"'Okonomi' means 'whatever you like' and 'yaki' means 'cook or fry.' Serve with your favorite sauce: sweet and sour, Tonkatsu, sweet chili, etc." — Sherbg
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chopped cooked chicken
1 1/2 cups
thinly sliced napa cabbage
green onions, chopped
fresh green beans, cut into 1/2 inch pieces
green bell pepper, cut into thin strips
zucchini, cut into thin strips
eggs, lightly beaten
toasted sesame oil
I love this, and I usually put strips of bacon on the pan and pur the batter over that so the bacon gets crispy. My favorite sauce is mayo (Japanese kind are the best!) and tonkatsu sauce.
Hi,I wanted to share mine.I am a Japanese and,I thought that I could help others to make more authentic one.
my mom used to use corn kennel,shredded cabbage,shredded carrots,Chikuwa(you can find at Asian store but this is optional),ham, and bit cooked meat ;beef or pork (not ground,not chicken).Other people suggested to buy Okonomiyaki Flour but you do not need it.You can use just All Purpose flour. To make batter,put all vegies and meat and pour flour and add water and make batter and consistency is about not too watery not too thick like pancake batter..I usually eyeball it but you can start from 3table spoon of flour and 2 table spoon water etc.. but you need batter to the amount it can cover veggie and meat.Then,I use vegitable oil and just like you make pancake,you cook it flipping after one side done.Then, splash worcestersauce and cook some seconds and off to your plate.Mix ketchup and worcestersauce;ratio I think 4:6(I eyeball it,but to your taste is fine) and brush this over okonomiyaki and eat.Some people back home in japan drizzle mayo after you take okonomiyaki out to plate and drizzle worcester sauce and sprinkle crushed seaweed on it.You do not need okonomiyaki sauce or tonkatsu sauce.It still tastes good.Until you figure out water and flour ration to make batter is kind of practice but you will learn as you cook. I am sorry I could not provide measurement of batter but next time I make, I try to see how much I am pouring water and flour.
Not a very authentic okonomiyaki... the reason so many people find the batter bland is because you need to use okonomiyaki flour (a specially seasoned flour) for this... which can be found at most Asian grocers
This is an excellent dish but as stated before, it is better with Okonomiyaki Flour, which is seasoned. If you cannot find the flour, you can add a little seasoning salt to the flour to make it better. Though that is not exactly the same it will help the flavor of the batter significantly. Also, a traditional topping for Okonomiyaki is flaked dried bonito and a sauce that is very much like tonkatsu sauce. Many also like to add cupi (Japanese Mayonase)... Replacing the chicken with cooked shrimp or cooked, thinly sliced beef will make a few other good variations on the meal. Good Stuff!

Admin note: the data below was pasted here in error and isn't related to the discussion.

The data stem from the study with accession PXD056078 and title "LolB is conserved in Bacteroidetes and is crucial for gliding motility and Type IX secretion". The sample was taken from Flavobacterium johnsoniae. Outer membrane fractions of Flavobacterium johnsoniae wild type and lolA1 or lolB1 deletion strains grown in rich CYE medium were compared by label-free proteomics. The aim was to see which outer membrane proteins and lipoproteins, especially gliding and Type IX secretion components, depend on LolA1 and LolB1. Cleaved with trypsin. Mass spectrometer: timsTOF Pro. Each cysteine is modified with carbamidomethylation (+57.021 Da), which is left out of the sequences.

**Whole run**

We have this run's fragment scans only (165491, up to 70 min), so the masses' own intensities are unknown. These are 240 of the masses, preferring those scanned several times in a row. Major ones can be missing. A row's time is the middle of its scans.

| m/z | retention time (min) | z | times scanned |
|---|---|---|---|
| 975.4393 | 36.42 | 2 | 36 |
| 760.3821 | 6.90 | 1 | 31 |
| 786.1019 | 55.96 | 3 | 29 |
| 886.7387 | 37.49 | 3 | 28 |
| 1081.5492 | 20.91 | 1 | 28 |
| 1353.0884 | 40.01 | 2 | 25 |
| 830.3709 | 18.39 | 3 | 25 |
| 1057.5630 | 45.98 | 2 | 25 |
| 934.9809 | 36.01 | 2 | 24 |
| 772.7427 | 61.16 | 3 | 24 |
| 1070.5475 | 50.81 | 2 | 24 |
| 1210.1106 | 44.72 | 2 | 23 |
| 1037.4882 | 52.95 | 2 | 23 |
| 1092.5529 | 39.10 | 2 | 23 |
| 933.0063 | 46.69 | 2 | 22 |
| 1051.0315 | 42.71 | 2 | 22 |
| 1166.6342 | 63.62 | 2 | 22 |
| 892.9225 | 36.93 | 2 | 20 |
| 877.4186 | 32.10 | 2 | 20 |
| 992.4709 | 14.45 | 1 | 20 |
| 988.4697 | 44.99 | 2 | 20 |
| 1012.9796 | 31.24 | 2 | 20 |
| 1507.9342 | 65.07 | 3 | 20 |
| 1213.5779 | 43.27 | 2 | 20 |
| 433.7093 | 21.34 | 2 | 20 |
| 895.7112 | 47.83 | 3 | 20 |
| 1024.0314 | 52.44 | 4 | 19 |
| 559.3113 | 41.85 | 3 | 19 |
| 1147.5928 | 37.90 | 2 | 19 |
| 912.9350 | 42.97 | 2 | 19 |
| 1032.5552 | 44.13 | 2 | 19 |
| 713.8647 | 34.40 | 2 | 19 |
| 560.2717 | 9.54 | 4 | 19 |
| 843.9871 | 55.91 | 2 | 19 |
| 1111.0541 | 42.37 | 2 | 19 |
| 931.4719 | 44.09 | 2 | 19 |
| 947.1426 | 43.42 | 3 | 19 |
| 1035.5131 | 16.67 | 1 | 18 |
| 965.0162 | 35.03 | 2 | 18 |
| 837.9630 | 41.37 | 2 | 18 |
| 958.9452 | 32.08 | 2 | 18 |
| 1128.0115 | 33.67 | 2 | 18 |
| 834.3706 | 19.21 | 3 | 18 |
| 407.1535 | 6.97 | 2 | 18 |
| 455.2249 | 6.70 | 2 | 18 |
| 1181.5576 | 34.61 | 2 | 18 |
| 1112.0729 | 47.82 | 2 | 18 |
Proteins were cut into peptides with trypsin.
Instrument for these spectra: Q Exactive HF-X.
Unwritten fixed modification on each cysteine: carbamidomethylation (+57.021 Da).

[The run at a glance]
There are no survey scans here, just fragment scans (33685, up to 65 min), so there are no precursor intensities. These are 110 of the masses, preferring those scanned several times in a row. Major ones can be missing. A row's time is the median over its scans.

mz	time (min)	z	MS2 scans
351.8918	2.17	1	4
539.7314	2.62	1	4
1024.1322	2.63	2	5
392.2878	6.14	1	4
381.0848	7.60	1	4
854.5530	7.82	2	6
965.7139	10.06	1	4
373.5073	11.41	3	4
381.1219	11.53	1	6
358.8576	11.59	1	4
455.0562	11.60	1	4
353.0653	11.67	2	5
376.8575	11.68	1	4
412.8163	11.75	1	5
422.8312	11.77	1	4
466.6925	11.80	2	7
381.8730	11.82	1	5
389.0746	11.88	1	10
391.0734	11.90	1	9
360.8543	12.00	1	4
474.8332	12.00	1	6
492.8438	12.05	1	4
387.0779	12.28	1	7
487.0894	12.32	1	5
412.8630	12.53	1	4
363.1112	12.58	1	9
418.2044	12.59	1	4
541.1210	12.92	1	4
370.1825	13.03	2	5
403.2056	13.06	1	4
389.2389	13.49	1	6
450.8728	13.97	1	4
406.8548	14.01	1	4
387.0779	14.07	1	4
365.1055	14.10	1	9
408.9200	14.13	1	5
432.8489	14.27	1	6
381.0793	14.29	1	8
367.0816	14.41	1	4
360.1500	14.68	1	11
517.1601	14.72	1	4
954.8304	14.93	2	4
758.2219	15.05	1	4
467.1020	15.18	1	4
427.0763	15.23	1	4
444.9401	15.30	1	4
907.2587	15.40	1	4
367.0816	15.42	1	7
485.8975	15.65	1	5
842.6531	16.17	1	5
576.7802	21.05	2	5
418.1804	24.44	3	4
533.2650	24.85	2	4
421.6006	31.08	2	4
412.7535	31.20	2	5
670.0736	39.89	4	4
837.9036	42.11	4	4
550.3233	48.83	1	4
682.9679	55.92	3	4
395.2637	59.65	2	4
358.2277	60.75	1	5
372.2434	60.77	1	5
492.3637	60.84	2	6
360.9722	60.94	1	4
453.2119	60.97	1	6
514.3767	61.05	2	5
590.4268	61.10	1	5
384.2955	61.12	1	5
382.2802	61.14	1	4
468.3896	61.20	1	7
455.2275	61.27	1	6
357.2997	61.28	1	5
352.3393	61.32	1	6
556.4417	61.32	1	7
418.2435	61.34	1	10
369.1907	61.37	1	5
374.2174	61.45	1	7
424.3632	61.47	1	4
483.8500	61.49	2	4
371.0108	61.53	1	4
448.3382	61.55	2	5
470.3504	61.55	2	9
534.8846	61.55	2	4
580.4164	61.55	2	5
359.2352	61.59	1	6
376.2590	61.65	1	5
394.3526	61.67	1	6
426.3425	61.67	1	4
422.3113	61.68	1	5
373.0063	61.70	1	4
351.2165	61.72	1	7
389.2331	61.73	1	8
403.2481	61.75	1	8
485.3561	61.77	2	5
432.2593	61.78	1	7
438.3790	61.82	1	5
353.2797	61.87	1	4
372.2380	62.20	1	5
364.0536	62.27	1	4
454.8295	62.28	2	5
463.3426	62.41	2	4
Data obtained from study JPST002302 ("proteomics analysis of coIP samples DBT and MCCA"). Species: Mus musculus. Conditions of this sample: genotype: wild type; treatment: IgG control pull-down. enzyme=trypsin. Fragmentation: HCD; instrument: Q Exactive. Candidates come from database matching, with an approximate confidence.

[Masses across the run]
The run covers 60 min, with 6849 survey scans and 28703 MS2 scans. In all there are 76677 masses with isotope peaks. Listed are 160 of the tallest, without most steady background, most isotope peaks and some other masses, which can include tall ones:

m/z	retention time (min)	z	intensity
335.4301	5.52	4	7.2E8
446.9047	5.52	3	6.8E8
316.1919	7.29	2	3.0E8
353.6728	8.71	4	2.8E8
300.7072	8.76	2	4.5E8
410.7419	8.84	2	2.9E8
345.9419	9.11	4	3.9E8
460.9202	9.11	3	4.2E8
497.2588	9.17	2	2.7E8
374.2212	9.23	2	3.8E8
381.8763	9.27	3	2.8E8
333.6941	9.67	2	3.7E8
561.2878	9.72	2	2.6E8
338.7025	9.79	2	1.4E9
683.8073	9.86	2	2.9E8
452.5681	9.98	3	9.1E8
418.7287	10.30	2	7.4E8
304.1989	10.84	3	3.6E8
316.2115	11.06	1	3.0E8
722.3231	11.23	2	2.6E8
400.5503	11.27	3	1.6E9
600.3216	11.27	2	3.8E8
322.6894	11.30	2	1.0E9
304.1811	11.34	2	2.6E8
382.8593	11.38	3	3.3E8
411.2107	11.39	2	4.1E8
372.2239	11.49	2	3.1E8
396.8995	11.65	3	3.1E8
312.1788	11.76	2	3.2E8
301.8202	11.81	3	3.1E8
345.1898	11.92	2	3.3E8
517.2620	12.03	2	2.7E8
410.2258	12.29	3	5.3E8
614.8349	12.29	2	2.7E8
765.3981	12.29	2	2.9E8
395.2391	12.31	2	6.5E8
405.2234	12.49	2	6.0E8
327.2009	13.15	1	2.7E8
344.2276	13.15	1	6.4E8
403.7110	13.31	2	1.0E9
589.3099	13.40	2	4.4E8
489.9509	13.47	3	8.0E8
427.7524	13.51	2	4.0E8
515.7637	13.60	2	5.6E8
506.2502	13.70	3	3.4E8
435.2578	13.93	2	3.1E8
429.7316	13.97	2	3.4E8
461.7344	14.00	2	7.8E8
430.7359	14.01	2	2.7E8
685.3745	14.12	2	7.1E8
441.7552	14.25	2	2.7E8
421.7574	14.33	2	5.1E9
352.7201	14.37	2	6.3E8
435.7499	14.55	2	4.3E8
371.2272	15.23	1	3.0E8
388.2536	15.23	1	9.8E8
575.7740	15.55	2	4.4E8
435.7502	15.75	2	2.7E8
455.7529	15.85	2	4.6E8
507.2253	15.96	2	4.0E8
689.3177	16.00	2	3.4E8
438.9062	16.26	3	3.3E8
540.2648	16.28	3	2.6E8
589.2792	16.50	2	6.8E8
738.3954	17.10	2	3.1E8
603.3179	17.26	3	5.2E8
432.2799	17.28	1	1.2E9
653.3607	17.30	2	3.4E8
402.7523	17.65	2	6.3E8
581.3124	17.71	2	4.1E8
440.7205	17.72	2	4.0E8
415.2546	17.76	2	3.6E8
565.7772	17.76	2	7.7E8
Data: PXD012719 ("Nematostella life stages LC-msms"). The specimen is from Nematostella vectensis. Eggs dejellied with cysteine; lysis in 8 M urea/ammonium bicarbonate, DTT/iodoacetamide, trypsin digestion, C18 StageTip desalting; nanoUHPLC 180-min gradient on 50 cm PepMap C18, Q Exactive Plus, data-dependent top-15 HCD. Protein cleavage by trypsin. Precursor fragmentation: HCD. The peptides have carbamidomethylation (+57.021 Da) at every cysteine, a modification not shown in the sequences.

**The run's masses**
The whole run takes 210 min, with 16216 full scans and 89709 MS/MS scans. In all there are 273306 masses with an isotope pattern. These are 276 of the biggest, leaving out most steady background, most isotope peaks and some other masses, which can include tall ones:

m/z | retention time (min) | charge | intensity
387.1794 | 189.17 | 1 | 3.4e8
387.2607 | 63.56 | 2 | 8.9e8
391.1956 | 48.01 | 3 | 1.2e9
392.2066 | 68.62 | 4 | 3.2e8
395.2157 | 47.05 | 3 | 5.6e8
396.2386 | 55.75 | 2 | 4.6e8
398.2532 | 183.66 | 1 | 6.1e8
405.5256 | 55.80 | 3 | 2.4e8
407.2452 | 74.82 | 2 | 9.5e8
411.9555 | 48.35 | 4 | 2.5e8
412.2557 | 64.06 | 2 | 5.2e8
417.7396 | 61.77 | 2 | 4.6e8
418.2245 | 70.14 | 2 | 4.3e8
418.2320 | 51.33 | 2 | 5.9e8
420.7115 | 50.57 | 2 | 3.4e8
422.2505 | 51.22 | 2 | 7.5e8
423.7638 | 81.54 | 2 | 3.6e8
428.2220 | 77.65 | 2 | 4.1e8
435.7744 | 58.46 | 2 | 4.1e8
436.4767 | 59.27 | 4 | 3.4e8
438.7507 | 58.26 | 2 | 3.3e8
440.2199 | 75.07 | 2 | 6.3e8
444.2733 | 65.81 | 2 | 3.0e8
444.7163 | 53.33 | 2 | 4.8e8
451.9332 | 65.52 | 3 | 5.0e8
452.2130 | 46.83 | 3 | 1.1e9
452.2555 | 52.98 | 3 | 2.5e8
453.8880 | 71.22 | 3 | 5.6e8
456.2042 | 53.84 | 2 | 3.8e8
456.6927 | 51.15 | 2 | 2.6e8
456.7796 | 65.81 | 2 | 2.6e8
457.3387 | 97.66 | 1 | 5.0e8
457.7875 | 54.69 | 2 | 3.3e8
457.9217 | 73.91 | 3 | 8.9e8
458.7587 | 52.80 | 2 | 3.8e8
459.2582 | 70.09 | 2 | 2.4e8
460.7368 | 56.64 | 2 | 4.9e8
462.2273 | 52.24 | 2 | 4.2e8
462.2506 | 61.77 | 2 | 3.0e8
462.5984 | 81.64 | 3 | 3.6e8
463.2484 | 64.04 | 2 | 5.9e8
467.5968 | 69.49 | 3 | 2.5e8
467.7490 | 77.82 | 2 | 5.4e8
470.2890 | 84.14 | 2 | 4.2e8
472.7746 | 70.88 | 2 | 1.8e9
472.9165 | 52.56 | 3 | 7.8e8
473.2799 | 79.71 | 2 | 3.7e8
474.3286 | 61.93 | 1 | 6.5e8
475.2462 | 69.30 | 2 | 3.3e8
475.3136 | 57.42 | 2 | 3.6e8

I loved this recipe because it was full of healthy veggies. I thought it needed some salt so I may add more soy sauce or add about half a teaspoon next time. It was great with Tonkatsu sauce, yum!
I had to make a lot of substitutions because of the veg I did/didn't have. So the flavor of this exact recipe I can't really comment on. Our version used chicken, napa, carrots, a regular onion, garlic scapes, and grated radish. The egg mix was as written. We pre-cooked the stronger flavored items to make sure they'd 'cook down', and my griddle was about 350 degrees for cooking. I would say this method is five stars, because we're going to be able to take the method and use it for anything, which is a complete godsend, since we are members of two CSAs--one for veg, one for meat. So we get tons of eggs and have no particular choice about what veg we get each week. This method will work for about anything, we think, and adding different spices will allow us to change this dish around completely--even to different 'ethnicities' if we want to. We made our own sauces--one mayo-based with wasabi and teriyaki, and the other a thai peanut sauce. Both sauces did well with this recipe. With our substitutions I would say this pancake is sort of a 'base' for the sauce you choose. With stronger flavored veg and the traditional okonomiyaki flour maybe sauces would be more optional. I deeply appreciate this method, it will work fantastically with even the weirdest veg we get from the CSA. Thank you!
I made this for my family last night and everyone loved it. I am not a great cook, but it was very easy. My kids asked for seconds and my husband actually said he could eat this for dinner every night. Thanks so much for this recipe. I will definitely make this again.
I see so much potential in this dish. I love that there's so many vegetables. But the batter was too doughy and there wasn't enough flavor. I have seen other okonomiyaki recipes using dashi and yakisoba. That sounds more flavorful and I will try those recipes next time.
* Percent Daily Values are based on a 2,000 calorie diet.
Serving Size: 1/6 of a recipe
Servings Per Recipe: 6
Amount Per Serving
** Calories: 154
** Calories from Fat: 40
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